Sermon at St. Thomas, North Charleston
The 25th Sunday after Pentecost, November 11, 2018
Jesus continues to teach. At this stage of the chronology of Mark’s Gospel he is getting closer to the time of his execution in Jerusalem. There is a sense of urgency building as he addresses what it means to be one of his disciples. For us, it is about allowing today’s scriptures to shape our identity as a baptized person of Jesus.
We find Jesus today across from the treasury. Money, our resources and how we use them is front and center as a teaching tool about discipleship. Specifically he calls to account, pun intended, a group of people called the scribes. In case you’ve forgotten, they are a group of lawyers tasked with being interpreters of Old Testament law as it is to be applied in the circumstances of the day. One other part of their responsibility, crucial to understanding today’s Gospel, is that they were often appointed to be trustees of widow’s estates. Jesus takes the scribes to school.
Now, full stop. After the horrors of the mass slaying of people in worship at a Pittsburgh synagogue, and then the disgusting uptick of anti-Semitic rants on social media immediately thereafter, we need to be aware that too often the scriptures of the Christian faith have been used to contribute to anti-Semitism. Today’s Gospel and its parallel in Matthew are often used to denigrate all Jews and to substantiate prejudice against Jewish people. I hope it is clear to us that anti-Semitism of any kind, including crude jokes, is an abomination to God, contrary to Christ, himself a Jew lest we forget, and clearly sinful. The Christian Church must continue to repent for the ways it has historically contributed to this sin.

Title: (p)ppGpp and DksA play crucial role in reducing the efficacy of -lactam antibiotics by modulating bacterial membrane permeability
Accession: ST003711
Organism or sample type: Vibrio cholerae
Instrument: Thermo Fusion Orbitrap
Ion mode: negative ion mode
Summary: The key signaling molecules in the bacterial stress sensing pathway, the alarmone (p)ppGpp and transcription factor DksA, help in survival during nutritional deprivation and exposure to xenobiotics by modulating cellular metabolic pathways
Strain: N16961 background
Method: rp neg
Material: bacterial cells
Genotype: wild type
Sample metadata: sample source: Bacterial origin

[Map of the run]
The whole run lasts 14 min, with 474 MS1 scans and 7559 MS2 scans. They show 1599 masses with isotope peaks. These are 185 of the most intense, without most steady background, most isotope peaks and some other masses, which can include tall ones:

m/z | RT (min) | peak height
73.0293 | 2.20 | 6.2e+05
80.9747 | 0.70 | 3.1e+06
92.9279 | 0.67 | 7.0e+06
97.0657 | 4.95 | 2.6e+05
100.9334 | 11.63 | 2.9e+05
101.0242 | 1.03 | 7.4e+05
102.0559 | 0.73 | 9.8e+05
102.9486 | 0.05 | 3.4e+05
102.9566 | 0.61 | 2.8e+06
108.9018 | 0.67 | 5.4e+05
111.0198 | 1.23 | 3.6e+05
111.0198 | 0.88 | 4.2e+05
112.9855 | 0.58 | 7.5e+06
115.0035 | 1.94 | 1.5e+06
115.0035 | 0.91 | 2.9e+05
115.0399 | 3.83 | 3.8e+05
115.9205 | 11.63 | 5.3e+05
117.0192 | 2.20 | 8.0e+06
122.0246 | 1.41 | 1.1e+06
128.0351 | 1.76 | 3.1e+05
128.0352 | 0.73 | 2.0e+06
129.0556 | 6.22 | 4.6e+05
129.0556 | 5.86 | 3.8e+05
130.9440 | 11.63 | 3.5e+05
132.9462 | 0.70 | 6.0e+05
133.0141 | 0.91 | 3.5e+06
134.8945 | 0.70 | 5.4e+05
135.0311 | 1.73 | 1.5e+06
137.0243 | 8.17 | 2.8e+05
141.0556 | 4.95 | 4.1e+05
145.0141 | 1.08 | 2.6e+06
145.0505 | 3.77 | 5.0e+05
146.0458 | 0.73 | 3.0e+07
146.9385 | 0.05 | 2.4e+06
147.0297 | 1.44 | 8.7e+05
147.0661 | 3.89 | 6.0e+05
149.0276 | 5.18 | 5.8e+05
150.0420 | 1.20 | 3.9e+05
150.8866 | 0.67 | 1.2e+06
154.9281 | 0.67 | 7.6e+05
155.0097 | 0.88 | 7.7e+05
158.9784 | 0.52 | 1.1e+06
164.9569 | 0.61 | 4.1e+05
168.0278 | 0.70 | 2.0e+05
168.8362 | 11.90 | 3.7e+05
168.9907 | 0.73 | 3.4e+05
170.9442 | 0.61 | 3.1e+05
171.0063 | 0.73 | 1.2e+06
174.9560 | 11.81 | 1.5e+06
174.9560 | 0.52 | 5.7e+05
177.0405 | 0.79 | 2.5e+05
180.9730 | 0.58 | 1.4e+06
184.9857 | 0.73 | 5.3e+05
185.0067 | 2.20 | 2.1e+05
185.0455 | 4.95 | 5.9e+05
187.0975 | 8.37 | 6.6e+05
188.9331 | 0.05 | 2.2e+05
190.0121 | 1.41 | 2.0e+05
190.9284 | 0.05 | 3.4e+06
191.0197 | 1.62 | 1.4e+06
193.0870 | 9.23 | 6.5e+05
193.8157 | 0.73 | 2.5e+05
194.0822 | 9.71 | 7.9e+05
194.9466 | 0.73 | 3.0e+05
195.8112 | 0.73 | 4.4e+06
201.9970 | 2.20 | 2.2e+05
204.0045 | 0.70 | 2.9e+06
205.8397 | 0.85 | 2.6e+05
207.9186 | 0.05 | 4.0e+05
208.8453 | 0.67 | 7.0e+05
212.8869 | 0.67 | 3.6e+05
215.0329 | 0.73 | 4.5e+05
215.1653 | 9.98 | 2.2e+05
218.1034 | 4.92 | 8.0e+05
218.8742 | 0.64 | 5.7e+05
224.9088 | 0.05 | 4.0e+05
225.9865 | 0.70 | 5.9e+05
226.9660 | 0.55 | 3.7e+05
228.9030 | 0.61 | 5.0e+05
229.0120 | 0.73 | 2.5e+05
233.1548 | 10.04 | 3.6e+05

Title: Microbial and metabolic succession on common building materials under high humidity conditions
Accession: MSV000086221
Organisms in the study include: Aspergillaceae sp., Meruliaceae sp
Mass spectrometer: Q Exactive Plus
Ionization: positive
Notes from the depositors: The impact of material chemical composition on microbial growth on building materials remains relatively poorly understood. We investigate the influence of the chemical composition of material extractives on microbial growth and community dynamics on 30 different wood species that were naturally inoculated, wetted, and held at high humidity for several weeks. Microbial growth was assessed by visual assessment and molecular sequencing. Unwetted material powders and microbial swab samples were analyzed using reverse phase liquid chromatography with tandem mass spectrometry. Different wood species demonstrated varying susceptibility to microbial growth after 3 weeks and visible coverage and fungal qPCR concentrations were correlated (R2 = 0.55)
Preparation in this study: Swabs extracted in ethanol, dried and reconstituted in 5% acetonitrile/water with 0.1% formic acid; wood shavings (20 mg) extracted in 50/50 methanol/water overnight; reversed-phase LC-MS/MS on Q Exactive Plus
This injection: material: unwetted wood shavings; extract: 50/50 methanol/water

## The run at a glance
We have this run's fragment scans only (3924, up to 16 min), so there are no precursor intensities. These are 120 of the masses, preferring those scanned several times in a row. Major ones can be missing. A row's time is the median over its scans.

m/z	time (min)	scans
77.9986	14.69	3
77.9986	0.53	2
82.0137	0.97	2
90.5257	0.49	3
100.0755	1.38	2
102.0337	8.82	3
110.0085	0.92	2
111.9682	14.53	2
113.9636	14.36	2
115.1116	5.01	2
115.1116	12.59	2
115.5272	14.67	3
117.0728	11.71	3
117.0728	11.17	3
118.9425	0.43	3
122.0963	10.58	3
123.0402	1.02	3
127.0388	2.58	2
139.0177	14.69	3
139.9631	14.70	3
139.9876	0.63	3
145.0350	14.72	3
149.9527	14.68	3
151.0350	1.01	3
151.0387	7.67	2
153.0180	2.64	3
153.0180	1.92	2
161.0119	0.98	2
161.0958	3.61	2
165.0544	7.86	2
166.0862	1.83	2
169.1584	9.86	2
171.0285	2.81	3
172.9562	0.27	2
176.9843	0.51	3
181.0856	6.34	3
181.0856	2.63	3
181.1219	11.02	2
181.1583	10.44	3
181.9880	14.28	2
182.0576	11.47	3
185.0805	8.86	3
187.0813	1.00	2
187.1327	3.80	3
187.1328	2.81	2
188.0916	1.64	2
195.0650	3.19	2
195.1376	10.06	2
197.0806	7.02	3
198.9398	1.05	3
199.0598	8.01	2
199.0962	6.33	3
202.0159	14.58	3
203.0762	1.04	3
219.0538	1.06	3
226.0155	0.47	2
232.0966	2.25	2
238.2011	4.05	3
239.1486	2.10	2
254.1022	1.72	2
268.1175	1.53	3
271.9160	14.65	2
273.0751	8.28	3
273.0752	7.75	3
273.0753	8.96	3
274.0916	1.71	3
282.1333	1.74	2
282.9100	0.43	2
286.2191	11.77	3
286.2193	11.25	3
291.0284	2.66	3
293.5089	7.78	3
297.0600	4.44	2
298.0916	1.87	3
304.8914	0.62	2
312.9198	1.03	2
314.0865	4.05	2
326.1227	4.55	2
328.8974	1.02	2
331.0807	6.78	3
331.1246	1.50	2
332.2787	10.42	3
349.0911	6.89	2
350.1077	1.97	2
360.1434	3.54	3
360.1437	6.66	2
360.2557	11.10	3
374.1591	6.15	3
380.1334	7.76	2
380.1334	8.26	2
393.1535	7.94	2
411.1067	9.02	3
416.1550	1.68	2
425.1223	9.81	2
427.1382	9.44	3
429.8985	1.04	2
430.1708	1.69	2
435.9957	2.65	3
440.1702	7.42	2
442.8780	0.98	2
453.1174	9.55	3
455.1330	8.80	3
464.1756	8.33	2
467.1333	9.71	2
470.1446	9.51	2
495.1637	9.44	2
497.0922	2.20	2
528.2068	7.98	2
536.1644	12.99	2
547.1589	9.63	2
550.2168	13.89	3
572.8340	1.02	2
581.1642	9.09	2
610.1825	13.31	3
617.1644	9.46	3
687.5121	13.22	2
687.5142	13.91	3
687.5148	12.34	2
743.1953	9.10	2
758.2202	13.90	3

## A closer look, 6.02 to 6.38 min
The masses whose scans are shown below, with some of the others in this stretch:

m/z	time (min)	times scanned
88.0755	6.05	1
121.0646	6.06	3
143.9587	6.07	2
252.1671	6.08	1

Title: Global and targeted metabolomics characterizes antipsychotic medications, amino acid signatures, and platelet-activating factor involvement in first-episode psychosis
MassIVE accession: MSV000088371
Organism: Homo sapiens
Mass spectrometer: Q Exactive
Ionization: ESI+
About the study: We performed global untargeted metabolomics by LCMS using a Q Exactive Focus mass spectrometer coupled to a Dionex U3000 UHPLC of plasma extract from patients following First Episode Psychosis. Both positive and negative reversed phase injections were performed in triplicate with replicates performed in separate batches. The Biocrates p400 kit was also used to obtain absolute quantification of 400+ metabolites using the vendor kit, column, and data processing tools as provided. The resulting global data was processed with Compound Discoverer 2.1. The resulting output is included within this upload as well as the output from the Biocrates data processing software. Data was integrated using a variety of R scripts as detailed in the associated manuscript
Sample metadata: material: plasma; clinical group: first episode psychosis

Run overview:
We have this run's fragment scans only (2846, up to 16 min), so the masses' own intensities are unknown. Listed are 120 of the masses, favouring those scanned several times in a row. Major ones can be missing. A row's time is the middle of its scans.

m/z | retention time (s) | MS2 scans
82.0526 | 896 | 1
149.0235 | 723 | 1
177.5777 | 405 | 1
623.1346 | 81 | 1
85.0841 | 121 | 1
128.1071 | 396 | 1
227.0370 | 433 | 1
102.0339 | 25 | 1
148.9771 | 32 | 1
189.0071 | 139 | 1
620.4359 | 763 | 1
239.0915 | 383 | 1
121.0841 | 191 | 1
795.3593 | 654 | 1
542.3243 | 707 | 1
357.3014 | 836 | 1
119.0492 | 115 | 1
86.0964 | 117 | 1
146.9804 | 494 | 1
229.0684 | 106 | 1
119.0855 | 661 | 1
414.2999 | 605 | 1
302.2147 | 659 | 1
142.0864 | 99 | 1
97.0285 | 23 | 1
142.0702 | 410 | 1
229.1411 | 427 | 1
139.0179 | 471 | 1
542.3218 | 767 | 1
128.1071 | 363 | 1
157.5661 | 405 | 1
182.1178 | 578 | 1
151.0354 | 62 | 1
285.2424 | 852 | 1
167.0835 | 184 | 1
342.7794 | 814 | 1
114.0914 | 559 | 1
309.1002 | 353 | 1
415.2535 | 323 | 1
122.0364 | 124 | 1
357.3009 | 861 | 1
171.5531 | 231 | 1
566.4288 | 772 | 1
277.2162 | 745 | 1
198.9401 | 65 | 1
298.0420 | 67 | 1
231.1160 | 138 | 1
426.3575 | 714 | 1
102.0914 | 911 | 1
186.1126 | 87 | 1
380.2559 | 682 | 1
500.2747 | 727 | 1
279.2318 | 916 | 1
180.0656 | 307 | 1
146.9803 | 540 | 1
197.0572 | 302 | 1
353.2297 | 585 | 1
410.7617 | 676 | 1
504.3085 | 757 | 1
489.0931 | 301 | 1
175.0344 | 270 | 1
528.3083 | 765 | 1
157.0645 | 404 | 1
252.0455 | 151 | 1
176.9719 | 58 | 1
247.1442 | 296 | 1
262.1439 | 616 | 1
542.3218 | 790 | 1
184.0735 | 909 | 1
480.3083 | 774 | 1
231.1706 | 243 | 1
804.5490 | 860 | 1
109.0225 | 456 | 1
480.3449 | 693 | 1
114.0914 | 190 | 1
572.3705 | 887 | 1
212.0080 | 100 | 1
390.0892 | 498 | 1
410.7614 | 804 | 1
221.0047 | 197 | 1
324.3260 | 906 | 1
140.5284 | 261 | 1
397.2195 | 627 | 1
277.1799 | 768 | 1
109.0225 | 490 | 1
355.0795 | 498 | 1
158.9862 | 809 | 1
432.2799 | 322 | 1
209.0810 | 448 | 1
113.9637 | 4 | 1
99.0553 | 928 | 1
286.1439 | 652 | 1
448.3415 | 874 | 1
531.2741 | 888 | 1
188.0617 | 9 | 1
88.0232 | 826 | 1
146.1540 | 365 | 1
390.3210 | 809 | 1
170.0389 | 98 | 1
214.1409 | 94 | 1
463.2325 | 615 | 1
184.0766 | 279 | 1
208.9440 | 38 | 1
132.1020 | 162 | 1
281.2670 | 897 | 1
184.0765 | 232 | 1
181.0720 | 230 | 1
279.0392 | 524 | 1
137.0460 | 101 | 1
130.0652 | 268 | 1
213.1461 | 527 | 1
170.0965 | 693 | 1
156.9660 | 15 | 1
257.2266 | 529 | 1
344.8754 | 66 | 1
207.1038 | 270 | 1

Jesus was not against Judaism and genuine Jewish piety. He did take to task any group of people who were not honoring God and the intent for which the Temple and synagogue existed. So today he is addressing one group of Jews who had forgotten who God called them to be. He’s not even addressing all scribes, and certainly not all Jews, just this one group of scribes who had gotten off track. Using them and the widow in comparison, his teaching goes right to the heart of why and how we live our faith as the Church, the Body of Christ.
When you and I walked into St. Thomas’ today, every single one of us brought all kinds of life history through those doors—our pain and brokenness as well as things to celebrate that bring us joy and reason to be grateful. You’ve walked in from a world that is changing so fast we can hardly keep up. We’ve had a mid-term election that pleased you or caused chagrin, or something in between. We had another mass slaying. Gun violence is a plague. Wildfires are raging in California. Incidences of hate and bigotry are on the rise. According to the FBI, domestic violence is a much greater threat to us than international terrorism. We all can add to the list.